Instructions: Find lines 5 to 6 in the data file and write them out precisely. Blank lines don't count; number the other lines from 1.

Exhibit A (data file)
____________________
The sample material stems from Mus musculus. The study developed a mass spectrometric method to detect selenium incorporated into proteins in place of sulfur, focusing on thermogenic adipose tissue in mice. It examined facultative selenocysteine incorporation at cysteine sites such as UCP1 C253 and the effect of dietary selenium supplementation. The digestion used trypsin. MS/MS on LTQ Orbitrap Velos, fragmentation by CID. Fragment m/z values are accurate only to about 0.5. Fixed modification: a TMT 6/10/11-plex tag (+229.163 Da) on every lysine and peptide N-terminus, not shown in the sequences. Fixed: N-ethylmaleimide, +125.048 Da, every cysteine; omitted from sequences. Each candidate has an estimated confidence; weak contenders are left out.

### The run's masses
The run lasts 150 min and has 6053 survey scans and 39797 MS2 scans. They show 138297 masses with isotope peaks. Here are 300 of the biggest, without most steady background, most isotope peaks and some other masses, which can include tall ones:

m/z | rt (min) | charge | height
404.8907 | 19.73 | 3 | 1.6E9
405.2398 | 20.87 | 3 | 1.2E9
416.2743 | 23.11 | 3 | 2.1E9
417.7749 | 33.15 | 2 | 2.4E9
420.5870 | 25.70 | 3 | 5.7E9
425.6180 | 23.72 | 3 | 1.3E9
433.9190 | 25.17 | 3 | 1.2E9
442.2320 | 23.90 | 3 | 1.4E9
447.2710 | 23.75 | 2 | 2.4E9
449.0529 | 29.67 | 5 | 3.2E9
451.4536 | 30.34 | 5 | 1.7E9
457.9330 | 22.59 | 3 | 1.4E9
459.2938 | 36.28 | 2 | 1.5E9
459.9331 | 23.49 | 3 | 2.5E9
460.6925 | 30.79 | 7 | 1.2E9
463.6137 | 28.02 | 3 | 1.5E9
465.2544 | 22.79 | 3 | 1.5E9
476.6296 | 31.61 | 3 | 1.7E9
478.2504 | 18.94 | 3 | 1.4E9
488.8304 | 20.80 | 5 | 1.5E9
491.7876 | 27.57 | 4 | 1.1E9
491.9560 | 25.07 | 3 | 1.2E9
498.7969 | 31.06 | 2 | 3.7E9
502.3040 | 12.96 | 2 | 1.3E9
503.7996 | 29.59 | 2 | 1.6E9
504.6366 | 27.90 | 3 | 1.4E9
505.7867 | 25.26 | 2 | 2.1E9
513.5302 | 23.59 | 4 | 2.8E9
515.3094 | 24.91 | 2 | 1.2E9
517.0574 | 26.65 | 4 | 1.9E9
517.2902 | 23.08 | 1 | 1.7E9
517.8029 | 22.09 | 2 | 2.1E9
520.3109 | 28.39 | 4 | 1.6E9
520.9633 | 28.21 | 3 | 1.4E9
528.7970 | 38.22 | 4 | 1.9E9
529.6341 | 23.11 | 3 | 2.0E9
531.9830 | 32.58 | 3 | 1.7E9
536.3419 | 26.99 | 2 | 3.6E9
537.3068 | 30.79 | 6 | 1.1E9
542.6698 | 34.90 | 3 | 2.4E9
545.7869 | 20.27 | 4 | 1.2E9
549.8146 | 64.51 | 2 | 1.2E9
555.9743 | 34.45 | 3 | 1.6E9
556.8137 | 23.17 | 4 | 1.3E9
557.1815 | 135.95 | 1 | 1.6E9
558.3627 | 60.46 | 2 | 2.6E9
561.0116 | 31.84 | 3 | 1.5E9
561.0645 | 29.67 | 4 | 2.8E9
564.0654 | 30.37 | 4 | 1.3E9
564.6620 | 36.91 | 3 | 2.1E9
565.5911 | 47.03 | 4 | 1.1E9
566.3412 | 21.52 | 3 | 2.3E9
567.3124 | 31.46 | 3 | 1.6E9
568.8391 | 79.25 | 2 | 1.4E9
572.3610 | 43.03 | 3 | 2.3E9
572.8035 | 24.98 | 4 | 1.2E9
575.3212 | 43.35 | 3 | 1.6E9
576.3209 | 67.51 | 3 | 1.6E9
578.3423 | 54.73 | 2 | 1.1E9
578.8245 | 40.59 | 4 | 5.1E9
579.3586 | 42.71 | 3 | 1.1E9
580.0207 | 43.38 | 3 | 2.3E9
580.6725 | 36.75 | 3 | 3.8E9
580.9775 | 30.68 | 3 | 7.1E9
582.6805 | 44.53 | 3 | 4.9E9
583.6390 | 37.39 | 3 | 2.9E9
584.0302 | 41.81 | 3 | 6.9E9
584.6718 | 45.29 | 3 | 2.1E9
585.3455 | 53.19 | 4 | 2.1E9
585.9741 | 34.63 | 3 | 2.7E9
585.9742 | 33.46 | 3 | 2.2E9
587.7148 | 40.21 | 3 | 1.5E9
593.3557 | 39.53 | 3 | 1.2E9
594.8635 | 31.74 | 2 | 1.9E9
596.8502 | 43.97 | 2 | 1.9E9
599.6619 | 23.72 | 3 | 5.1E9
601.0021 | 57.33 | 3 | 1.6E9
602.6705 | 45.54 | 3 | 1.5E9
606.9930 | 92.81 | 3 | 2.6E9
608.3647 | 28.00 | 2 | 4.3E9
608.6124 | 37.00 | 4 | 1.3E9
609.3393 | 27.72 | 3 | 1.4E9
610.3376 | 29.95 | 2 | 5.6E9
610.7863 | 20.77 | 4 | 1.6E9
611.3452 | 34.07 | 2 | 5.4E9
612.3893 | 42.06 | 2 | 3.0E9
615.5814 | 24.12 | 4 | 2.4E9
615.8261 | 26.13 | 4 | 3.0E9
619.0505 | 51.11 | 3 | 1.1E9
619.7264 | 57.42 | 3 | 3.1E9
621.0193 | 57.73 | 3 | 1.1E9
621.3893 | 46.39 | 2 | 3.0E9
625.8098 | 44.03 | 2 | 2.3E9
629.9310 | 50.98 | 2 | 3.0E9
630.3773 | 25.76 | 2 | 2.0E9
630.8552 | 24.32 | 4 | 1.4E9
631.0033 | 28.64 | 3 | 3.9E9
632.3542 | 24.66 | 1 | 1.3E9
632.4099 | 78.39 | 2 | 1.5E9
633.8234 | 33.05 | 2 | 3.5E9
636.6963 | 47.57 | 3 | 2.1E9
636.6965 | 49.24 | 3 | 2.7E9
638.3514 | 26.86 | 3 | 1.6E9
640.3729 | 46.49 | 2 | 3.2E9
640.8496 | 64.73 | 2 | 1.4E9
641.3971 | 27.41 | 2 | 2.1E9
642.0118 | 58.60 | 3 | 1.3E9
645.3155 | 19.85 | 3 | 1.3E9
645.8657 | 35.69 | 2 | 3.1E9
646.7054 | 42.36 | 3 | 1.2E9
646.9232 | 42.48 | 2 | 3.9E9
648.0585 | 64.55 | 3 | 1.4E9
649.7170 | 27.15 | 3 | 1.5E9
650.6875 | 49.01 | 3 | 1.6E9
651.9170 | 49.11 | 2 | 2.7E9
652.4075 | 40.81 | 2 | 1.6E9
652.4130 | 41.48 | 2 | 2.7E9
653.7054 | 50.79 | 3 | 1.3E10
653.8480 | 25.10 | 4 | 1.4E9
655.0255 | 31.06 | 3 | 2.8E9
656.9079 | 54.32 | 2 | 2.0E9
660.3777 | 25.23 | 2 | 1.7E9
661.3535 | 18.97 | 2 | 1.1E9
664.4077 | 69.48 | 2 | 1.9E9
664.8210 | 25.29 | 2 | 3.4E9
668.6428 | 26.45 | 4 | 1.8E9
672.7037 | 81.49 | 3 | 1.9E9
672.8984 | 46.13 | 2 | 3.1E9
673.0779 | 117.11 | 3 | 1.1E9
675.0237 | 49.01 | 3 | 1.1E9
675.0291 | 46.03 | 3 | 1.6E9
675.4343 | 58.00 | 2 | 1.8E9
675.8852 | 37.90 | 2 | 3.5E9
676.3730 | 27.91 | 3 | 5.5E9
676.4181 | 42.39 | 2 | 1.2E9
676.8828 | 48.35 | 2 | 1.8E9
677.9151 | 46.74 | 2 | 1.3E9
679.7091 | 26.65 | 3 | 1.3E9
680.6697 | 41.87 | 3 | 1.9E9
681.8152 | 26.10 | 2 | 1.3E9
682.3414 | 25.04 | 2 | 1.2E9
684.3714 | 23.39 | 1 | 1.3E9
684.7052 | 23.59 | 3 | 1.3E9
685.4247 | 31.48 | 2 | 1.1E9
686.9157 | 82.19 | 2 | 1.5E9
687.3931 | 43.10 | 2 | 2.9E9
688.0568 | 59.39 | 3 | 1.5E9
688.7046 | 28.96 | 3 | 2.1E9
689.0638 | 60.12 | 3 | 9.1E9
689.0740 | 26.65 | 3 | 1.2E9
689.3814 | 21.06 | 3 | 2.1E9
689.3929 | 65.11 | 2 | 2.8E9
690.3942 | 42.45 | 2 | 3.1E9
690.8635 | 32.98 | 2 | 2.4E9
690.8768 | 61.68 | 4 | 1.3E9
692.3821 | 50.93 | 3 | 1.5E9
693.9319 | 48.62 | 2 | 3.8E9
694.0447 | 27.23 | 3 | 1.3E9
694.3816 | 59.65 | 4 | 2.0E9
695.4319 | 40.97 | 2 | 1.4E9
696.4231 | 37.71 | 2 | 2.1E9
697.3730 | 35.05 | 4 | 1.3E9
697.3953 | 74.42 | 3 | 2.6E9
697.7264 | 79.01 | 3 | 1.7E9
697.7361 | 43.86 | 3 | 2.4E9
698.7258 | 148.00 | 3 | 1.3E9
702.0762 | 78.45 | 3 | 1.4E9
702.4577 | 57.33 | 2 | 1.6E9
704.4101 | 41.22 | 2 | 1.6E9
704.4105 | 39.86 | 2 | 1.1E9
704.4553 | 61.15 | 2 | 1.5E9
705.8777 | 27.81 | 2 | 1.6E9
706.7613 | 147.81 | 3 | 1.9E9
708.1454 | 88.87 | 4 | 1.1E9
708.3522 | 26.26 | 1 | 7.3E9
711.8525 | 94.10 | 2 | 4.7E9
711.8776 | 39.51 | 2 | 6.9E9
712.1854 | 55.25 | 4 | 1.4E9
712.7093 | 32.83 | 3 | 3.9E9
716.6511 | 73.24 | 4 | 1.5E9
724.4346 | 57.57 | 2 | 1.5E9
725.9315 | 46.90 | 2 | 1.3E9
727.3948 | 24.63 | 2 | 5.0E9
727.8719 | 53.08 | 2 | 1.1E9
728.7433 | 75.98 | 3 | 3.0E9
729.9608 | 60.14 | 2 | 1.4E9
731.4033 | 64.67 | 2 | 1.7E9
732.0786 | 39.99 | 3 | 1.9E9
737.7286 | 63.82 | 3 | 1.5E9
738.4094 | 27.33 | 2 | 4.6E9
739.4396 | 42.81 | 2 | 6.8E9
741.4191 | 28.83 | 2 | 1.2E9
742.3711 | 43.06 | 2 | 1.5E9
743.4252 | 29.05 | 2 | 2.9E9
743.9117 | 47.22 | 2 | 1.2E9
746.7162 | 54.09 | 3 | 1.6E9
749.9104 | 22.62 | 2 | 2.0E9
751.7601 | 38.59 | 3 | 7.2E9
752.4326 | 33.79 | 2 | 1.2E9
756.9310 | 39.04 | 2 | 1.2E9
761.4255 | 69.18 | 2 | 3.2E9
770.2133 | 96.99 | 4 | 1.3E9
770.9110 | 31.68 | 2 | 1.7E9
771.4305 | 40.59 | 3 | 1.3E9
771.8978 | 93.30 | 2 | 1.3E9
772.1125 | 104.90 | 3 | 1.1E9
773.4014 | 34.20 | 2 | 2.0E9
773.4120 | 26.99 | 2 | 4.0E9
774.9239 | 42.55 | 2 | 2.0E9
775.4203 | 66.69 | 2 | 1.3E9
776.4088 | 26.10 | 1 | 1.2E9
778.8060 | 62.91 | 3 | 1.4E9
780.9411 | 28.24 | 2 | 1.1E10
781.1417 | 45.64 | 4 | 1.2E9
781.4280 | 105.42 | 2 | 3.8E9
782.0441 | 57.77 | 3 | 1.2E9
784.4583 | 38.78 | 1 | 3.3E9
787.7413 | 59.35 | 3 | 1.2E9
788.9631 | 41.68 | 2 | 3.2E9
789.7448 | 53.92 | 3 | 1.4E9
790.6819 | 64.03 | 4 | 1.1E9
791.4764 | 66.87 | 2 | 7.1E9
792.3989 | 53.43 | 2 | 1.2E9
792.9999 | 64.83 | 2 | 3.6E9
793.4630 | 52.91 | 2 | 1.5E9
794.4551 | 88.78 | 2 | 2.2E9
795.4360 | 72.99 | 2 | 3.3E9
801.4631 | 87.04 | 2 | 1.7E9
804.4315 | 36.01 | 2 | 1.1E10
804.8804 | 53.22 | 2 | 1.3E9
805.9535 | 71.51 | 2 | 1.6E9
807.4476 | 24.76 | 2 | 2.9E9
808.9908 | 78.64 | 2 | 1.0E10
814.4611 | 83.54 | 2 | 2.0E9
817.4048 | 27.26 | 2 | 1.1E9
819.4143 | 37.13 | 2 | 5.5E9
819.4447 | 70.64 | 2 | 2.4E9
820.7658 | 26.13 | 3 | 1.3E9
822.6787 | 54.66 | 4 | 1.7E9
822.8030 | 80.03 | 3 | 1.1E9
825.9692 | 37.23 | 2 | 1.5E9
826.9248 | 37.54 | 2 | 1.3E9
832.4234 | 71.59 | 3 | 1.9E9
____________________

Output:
404.8907 | 19.73 | 3 | 1.6E9
405.2398 | 20.87 | 3 | 1.2E9